Is texting and driving dangerous?Increasingly, people try to manage the complexity of their lives by multitasking. Whether eating while driving or sending a text message while waiting at an intersection, motorists are trying to cram a lot of tasks into the time they should be focused on the road.

As a result, more motorists are being injured because of distracted driving.

If you have been hit by a distracted driver, we want to hear from you. The Northern California car accident attorneys at GJEL help injured motorists get the compensation they need.

Is Texting and Driving Dangerous?

Yes. According to the National Highway Traffic Safety Administration (NHTSA), every day about 9.5 people are killed and 1,000 are injured by distracted driving. Texting and talking on a cell phone make up a large fraction of distracted driving cases. Unfortunately, NHTSA reports that more people are texting while driving—about 32% in 2015 as compared to 27% in 2012.

It is easy enough to illustrate how dangerous texting and driving is. At 55 miles an hour, a car will travel the entire length of a football field in five seconds. This means that in the time it takes to simply read a text message, you will travel 100 yards with your eyes off the road. Unsurprisingly, many people crash as they fail to see cars entering the road or fail to yield because they did not see a stop sign.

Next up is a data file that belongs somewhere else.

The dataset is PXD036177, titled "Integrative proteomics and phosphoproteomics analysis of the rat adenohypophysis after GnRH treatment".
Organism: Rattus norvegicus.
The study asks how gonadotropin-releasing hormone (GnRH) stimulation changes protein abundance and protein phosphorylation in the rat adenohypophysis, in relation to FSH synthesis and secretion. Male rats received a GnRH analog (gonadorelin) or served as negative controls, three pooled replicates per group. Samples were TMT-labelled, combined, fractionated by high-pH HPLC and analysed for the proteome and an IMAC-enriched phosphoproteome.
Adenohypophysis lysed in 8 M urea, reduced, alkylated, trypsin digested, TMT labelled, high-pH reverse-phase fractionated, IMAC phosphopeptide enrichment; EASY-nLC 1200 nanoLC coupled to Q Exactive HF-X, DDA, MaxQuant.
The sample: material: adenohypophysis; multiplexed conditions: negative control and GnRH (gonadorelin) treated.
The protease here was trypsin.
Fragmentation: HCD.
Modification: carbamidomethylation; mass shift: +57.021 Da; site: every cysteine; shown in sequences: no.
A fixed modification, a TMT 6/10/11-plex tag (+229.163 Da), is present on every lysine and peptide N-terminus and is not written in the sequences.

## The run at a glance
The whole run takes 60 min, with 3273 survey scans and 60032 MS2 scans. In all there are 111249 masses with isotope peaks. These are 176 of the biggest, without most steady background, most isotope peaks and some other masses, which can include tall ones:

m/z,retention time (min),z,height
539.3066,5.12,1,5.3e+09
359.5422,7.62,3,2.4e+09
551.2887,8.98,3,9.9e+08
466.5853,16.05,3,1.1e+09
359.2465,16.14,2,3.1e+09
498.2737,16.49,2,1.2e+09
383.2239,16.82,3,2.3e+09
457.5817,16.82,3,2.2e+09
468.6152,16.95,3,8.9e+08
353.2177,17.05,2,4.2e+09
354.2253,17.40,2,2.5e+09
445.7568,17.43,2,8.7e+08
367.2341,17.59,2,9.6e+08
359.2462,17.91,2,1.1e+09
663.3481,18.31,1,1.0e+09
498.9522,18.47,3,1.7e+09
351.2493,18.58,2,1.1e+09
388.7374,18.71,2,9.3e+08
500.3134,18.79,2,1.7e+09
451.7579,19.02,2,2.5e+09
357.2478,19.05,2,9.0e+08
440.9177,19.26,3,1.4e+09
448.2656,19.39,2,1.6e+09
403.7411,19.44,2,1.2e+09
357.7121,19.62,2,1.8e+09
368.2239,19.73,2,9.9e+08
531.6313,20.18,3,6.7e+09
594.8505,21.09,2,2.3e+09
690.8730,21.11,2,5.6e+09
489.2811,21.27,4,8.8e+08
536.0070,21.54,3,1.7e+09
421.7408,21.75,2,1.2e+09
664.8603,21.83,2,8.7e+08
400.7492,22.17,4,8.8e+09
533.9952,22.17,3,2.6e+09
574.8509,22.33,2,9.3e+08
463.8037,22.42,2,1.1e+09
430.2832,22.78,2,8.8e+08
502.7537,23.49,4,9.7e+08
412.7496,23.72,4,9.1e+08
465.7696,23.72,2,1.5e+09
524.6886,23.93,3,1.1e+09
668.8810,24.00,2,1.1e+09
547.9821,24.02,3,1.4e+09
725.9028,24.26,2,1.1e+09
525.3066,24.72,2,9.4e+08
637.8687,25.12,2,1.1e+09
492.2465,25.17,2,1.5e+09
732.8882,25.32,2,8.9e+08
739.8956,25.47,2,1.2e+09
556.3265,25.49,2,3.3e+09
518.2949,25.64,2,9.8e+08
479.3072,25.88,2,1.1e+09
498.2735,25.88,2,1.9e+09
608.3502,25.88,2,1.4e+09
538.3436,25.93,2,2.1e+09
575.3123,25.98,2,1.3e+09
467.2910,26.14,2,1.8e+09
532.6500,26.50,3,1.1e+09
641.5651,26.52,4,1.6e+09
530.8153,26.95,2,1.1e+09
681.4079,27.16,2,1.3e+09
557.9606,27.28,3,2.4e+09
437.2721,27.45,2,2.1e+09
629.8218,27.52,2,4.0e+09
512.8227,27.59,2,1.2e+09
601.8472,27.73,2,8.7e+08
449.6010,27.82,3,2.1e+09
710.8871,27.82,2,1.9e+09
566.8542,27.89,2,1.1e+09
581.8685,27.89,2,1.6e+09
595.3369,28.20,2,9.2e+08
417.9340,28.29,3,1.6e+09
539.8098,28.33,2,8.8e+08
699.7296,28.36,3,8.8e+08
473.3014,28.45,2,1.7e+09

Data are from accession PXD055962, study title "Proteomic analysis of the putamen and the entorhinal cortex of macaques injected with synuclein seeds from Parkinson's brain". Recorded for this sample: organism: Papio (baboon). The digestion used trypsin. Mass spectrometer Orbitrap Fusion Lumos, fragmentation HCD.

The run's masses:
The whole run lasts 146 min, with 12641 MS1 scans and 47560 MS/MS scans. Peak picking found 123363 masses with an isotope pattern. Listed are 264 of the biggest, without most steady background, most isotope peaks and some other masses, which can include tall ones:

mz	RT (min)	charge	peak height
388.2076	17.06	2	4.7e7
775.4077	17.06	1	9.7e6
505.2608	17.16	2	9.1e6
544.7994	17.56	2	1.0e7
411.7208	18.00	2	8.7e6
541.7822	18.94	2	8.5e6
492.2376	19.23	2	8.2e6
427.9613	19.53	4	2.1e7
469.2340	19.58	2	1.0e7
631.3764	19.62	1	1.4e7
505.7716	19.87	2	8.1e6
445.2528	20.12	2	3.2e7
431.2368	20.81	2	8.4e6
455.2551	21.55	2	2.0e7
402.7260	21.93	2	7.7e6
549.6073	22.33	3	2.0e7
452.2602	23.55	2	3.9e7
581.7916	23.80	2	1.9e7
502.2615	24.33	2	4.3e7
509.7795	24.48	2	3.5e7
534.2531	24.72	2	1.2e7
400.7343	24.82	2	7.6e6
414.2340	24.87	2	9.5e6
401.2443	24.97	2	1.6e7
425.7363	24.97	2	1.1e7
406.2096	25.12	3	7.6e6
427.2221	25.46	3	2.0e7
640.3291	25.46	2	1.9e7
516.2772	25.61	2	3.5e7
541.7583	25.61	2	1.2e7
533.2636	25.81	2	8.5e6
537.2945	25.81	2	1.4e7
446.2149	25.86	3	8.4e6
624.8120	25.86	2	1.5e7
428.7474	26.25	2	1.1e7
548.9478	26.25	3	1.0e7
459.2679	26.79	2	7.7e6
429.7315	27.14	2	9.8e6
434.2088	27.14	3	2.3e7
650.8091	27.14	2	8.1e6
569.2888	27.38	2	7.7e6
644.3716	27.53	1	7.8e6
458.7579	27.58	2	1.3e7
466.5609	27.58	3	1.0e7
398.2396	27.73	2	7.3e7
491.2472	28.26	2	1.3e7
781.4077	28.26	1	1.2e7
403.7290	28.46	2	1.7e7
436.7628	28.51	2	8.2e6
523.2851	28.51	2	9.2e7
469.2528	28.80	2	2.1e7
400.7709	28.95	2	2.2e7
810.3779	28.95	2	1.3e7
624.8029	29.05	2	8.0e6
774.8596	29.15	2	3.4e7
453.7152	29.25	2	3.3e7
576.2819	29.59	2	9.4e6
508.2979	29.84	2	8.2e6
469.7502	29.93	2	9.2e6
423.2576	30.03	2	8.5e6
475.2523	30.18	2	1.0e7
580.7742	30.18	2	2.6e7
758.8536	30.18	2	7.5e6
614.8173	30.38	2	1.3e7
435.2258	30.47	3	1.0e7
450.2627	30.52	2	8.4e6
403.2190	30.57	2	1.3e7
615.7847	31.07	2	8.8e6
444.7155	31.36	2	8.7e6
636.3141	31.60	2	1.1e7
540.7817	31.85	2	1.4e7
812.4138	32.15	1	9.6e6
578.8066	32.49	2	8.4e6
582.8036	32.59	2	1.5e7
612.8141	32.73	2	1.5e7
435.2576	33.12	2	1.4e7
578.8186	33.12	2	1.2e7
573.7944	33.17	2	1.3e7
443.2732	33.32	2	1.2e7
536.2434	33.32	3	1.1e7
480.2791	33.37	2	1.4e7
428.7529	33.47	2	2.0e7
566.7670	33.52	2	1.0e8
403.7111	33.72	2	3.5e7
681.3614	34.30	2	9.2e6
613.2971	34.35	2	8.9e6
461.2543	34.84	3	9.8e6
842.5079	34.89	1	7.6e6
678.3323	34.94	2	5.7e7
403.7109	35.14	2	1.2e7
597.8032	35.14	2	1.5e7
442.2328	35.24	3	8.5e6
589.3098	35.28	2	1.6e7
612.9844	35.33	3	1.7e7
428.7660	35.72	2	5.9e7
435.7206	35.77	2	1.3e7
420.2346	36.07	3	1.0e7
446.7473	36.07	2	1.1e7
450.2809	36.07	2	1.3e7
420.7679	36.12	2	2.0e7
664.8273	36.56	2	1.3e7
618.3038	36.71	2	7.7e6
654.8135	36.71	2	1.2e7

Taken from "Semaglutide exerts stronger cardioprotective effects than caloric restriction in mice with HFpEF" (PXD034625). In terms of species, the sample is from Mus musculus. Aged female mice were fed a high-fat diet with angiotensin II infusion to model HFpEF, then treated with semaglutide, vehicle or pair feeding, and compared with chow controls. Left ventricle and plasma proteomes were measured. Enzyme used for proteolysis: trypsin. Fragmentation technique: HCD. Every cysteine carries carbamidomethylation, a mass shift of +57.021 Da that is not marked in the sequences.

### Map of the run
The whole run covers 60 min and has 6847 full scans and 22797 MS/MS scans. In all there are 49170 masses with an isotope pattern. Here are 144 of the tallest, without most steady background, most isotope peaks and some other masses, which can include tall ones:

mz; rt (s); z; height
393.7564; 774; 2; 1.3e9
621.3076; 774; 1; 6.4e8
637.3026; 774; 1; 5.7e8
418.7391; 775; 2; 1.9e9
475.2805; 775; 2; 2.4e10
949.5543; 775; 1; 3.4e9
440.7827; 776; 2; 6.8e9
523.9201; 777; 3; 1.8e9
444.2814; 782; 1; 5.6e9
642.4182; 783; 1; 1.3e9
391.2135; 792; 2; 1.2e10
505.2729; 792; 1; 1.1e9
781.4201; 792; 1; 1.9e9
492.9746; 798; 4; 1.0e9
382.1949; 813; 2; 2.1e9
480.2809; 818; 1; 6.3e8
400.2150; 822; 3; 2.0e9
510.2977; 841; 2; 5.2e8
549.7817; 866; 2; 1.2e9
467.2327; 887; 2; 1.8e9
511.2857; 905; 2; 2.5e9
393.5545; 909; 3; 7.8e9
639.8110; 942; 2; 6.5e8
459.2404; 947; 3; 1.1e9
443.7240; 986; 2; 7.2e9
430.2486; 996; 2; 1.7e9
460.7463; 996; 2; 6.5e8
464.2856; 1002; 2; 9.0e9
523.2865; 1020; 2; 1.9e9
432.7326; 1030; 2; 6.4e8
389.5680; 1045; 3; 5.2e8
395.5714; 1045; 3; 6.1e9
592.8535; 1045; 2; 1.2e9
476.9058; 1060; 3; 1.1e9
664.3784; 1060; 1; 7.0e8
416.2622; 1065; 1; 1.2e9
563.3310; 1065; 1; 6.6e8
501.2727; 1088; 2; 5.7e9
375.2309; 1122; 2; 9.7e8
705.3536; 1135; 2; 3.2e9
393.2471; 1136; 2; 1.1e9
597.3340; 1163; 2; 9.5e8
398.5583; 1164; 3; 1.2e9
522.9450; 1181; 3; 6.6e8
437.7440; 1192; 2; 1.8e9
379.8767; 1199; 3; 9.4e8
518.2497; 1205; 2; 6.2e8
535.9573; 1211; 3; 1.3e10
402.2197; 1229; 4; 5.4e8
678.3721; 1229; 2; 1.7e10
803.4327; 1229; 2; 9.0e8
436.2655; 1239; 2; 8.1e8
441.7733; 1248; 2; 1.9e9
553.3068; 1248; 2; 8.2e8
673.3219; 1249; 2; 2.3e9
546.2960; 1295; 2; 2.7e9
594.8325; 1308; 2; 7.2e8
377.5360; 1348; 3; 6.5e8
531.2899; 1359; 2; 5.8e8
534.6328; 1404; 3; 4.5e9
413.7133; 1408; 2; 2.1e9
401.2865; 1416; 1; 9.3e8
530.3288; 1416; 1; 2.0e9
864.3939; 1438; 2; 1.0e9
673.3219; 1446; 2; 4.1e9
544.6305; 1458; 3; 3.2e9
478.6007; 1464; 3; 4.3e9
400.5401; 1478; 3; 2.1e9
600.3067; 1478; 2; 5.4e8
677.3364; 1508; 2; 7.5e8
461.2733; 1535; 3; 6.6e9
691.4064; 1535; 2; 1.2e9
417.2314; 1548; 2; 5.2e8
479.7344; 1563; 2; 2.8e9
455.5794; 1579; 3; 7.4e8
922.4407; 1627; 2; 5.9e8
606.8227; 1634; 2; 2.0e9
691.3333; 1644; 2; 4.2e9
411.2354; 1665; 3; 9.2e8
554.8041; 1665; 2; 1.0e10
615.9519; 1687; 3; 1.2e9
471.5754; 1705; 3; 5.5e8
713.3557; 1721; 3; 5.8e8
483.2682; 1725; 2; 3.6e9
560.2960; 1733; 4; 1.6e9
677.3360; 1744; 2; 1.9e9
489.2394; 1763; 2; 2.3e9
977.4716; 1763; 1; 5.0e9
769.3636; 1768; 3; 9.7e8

Based on one study, texting while driving impaired a driver’s reflexes and ability to respond more than being legally intoxicated. The results surprised the participants, all of whom assumed that they would be more alert while texting.

Why Can’t Drivers Multitask?

According to many experts, multitasking is a bit of a myth. The human brain does not do two things well at the same time. Instead, the brain switches back and forth from one task to the next, kind of like shutting one eye and then shutting the other. Your attention is constantly divided between two tasks, neither one of which you can do particularly well.

Furthermore, texting is not some mindless activity. Instead, you have to read the text and mentally formulate a response. This type of communication quite clearly needs all of your focus and attention. Furthermore, if you are upset by what you read, then you will be that much more distracted.

Unfortunately, the people who are the worst at multitasking are usually the people who think they excel at it. This is a recipe for disaster—especially when you try to combine texting and driving.

Instead of Multitasking, Try Chunking

So what should you do if you are driving to a meeting and need to read your text messages? Experts believe you can boost your productivity by focusing all of your attention on each task in front of you. Doing so will allow you to complete work more quickly and accurately than if your attention is divided.

For example, if you need to check your phone, pull over to a rest stop or to the side of the road. You can read and respond to all text messages at once. You should also respond to emails and return phone calls at the same time. This is called “chunking”—setting aside a chunk of time to do similar tasks and focusing only on them.